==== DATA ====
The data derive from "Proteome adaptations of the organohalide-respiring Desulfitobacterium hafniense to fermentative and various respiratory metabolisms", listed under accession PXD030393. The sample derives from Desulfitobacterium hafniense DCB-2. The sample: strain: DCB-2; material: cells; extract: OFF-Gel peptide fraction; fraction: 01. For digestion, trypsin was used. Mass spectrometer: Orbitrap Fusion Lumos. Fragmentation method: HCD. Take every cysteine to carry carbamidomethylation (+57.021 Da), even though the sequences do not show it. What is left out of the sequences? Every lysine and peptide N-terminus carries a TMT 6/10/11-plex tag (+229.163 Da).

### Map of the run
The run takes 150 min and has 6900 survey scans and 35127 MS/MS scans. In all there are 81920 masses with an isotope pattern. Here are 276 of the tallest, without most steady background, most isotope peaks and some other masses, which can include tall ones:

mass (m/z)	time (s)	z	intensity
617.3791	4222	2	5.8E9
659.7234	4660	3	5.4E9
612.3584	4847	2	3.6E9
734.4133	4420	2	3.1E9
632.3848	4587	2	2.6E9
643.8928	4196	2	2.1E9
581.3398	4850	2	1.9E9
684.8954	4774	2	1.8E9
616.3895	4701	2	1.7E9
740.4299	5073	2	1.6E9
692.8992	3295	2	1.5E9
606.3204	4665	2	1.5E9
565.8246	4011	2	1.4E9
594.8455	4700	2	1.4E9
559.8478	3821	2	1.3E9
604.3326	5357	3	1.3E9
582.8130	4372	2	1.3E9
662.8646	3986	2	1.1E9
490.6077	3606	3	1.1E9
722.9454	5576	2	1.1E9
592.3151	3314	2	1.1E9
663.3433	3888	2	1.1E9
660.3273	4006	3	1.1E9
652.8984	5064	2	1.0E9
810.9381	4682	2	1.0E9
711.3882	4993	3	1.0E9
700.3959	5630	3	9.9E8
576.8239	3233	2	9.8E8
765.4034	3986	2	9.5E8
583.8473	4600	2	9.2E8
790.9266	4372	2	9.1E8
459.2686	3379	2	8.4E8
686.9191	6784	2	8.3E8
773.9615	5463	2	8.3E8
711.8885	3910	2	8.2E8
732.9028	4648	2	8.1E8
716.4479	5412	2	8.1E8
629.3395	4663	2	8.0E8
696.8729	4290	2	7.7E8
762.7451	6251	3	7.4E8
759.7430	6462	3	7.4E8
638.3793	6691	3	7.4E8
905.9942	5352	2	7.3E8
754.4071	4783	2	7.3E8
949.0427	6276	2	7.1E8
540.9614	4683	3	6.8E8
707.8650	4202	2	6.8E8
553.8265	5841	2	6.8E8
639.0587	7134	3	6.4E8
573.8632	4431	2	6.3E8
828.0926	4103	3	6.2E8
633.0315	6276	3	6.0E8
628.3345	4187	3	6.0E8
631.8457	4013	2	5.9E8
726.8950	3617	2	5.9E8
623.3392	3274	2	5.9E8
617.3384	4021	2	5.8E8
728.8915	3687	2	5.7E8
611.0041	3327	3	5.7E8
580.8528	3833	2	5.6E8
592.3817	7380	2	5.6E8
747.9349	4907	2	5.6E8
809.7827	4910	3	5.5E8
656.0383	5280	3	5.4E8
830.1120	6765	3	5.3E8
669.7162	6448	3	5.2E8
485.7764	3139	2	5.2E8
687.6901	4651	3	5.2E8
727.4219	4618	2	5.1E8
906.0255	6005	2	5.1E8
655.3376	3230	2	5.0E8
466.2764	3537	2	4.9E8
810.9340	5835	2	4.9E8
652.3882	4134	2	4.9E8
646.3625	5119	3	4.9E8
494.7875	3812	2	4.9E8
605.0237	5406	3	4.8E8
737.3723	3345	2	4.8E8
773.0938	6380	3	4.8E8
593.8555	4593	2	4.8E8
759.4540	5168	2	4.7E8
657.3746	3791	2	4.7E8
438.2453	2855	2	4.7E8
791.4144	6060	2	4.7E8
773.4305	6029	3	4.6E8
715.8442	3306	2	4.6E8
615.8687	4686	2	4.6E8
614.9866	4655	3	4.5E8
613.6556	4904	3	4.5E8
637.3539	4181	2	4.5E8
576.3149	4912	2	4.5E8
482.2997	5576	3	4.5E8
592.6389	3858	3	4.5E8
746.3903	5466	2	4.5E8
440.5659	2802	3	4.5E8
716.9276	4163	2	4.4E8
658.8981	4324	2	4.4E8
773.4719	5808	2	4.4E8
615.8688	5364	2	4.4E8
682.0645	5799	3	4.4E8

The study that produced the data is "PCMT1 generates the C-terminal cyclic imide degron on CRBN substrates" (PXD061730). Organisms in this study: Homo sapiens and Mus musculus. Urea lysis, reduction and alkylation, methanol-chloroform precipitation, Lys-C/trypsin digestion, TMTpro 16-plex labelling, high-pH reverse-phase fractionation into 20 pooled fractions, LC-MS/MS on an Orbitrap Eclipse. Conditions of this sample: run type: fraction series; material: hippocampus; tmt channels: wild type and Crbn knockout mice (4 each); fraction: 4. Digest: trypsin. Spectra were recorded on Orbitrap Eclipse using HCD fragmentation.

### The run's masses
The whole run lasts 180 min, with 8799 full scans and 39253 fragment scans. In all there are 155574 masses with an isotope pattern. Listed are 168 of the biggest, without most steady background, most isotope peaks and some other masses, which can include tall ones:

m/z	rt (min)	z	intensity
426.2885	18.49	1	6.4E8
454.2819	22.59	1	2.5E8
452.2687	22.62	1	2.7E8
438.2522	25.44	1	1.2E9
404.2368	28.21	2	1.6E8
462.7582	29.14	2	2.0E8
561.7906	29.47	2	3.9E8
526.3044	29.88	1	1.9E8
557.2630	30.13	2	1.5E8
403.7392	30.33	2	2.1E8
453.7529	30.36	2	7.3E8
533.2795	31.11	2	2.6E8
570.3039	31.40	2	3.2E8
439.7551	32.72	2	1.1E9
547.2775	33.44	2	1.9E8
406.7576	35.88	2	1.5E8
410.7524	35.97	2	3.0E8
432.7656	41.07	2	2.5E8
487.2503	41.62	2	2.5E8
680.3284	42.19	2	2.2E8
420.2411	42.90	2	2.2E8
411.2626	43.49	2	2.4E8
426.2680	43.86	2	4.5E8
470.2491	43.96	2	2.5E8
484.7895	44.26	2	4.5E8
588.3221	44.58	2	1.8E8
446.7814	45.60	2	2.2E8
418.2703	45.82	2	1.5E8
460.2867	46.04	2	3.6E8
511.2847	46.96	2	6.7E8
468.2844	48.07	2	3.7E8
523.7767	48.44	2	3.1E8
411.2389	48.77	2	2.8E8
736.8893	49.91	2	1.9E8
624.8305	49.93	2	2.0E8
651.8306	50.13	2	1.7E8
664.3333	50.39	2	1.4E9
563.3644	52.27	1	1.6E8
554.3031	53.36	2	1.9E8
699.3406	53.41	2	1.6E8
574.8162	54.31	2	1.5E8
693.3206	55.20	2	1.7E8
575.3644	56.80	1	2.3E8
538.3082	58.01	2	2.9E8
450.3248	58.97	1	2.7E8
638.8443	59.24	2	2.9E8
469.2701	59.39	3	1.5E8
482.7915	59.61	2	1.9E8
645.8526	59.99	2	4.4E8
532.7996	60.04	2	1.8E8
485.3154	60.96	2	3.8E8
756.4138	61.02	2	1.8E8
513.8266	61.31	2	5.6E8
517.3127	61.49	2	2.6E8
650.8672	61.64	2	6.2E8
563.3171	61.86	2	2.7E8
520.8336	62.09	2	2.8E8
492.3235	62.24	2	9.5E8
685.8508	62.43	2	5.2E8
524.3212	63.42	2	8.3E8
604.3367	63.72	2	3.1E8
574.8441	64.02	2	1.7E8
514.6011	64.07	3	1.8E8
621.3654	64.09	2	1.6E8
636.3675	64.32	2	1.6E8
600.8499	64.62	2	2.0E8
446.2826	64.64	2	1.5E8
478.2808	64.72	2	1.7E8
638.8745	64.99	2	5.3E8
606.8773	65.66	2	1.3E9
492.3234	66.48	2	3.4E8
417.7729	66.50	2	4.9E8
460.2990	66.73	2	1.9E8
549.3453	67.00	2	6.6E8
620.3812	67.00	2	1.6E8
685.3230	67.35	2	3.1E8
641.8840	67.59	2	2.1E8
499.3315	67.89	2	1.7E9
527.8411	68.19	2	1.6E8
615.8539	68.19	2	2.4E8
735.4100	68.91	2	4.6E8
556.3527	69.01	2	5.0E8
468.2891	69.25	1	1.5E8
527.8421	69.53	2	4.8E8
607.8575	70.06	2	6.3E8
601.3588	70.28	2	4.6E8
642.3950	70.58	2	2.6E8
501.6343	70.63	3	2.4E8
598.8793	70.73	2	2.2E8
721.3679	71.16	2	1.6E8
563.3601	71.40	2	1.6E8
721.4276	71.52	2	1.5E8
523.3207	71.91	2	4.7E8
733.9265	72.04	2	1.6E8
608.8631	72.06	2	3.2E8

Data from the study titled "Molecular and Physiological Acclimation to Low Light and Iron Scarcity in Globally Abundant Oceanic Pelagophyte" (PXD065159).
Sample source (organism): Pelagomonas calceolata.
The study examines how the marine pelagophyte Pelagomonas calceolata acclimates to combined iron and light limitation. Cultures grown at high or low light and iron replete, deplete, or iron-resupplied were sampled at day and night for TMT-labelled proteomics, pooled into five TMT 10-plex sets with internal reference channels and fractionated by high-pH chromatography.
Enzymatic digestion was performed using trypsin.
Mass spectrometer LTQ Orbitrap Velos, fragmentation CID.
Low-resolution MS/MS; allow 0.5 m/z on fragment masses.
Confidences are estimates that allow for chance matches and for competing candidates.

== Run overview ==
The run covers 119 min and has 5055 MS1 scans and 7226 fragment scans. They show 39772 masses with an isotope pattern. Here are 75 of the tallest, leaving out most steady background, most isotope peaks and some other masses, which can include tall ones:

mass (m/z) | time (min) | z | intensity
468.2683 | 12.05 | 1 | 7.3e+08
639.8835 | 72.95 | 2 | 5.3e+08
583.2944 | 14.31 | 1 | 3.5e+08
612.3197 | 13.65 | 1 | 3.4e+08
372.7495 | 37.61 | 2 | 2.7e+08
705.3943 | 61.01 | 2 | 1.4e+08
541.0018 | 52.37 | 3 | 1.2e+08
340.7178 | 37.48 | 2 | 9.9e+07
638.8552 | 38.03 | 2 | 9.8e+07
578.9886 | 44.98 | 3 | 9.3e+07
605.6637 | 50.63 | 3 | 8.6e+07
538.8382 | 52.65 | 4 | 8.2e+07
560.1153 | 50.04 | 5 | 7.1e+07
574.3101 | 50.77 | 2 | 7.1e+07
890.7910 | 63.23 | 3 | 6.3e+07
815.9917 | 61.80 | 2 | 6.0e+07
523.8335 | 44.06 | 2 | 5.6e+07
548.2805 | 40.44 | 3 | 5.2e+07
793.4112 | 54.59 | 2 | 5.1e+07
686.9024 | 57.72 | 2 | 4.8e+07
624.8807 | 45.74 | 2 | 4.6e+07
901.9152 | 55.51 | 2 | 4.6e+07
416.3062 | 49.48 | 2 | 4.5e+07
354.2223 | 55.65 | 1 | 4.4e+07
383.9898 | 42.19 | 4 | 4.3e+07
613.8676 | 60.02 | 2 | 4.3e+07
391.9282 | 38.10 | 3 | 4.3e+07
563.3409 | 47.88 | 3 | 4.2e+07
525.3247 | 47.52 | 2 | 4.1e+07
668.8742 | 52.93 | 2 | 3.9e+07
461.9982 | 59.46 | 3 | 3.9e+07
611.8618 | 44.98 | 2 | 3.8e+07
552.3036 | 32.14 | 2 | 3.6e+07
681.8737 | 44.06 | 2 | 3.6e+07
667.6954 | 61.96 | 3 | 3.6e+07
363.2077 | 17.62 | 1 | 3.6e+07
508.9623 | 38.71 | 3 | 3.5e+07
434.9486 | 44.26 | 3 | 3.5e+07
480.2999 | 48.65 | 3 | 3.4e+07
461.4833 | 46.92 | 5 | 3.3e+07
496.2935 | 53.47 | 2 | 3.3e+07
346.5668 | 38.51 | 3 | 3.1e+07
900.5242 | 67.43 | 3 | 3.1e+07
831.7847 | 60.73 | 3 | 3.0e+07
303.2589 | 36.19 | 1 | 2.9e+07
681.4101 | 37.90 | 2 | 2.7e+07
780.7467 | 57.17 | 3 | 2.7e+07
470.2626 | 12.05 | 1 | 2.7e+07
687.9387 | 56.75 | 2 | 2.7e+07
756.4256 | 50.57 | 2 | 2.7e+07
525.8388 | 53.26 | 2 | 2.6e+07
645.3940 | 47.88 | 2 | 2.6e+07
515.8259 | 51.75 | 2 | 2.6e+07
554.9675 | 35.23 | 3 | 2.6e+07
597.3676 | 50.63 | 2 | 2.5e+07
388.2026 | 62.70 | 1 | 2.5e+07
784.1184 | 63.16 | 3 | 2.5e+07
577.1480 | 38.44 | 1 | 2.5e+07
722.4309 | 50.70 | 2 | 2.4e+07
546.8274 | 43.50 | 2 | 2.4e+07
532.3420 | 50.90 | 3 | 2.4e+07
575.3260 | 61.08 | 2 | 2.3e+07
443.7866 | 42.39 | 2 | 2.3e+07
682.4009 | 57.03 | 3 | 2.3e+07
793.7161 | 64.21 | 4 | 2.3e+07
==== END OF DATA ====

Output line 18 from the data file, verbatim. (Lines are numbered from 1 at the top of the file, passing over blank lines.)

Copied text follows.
594.8455	4700	2	1.4E9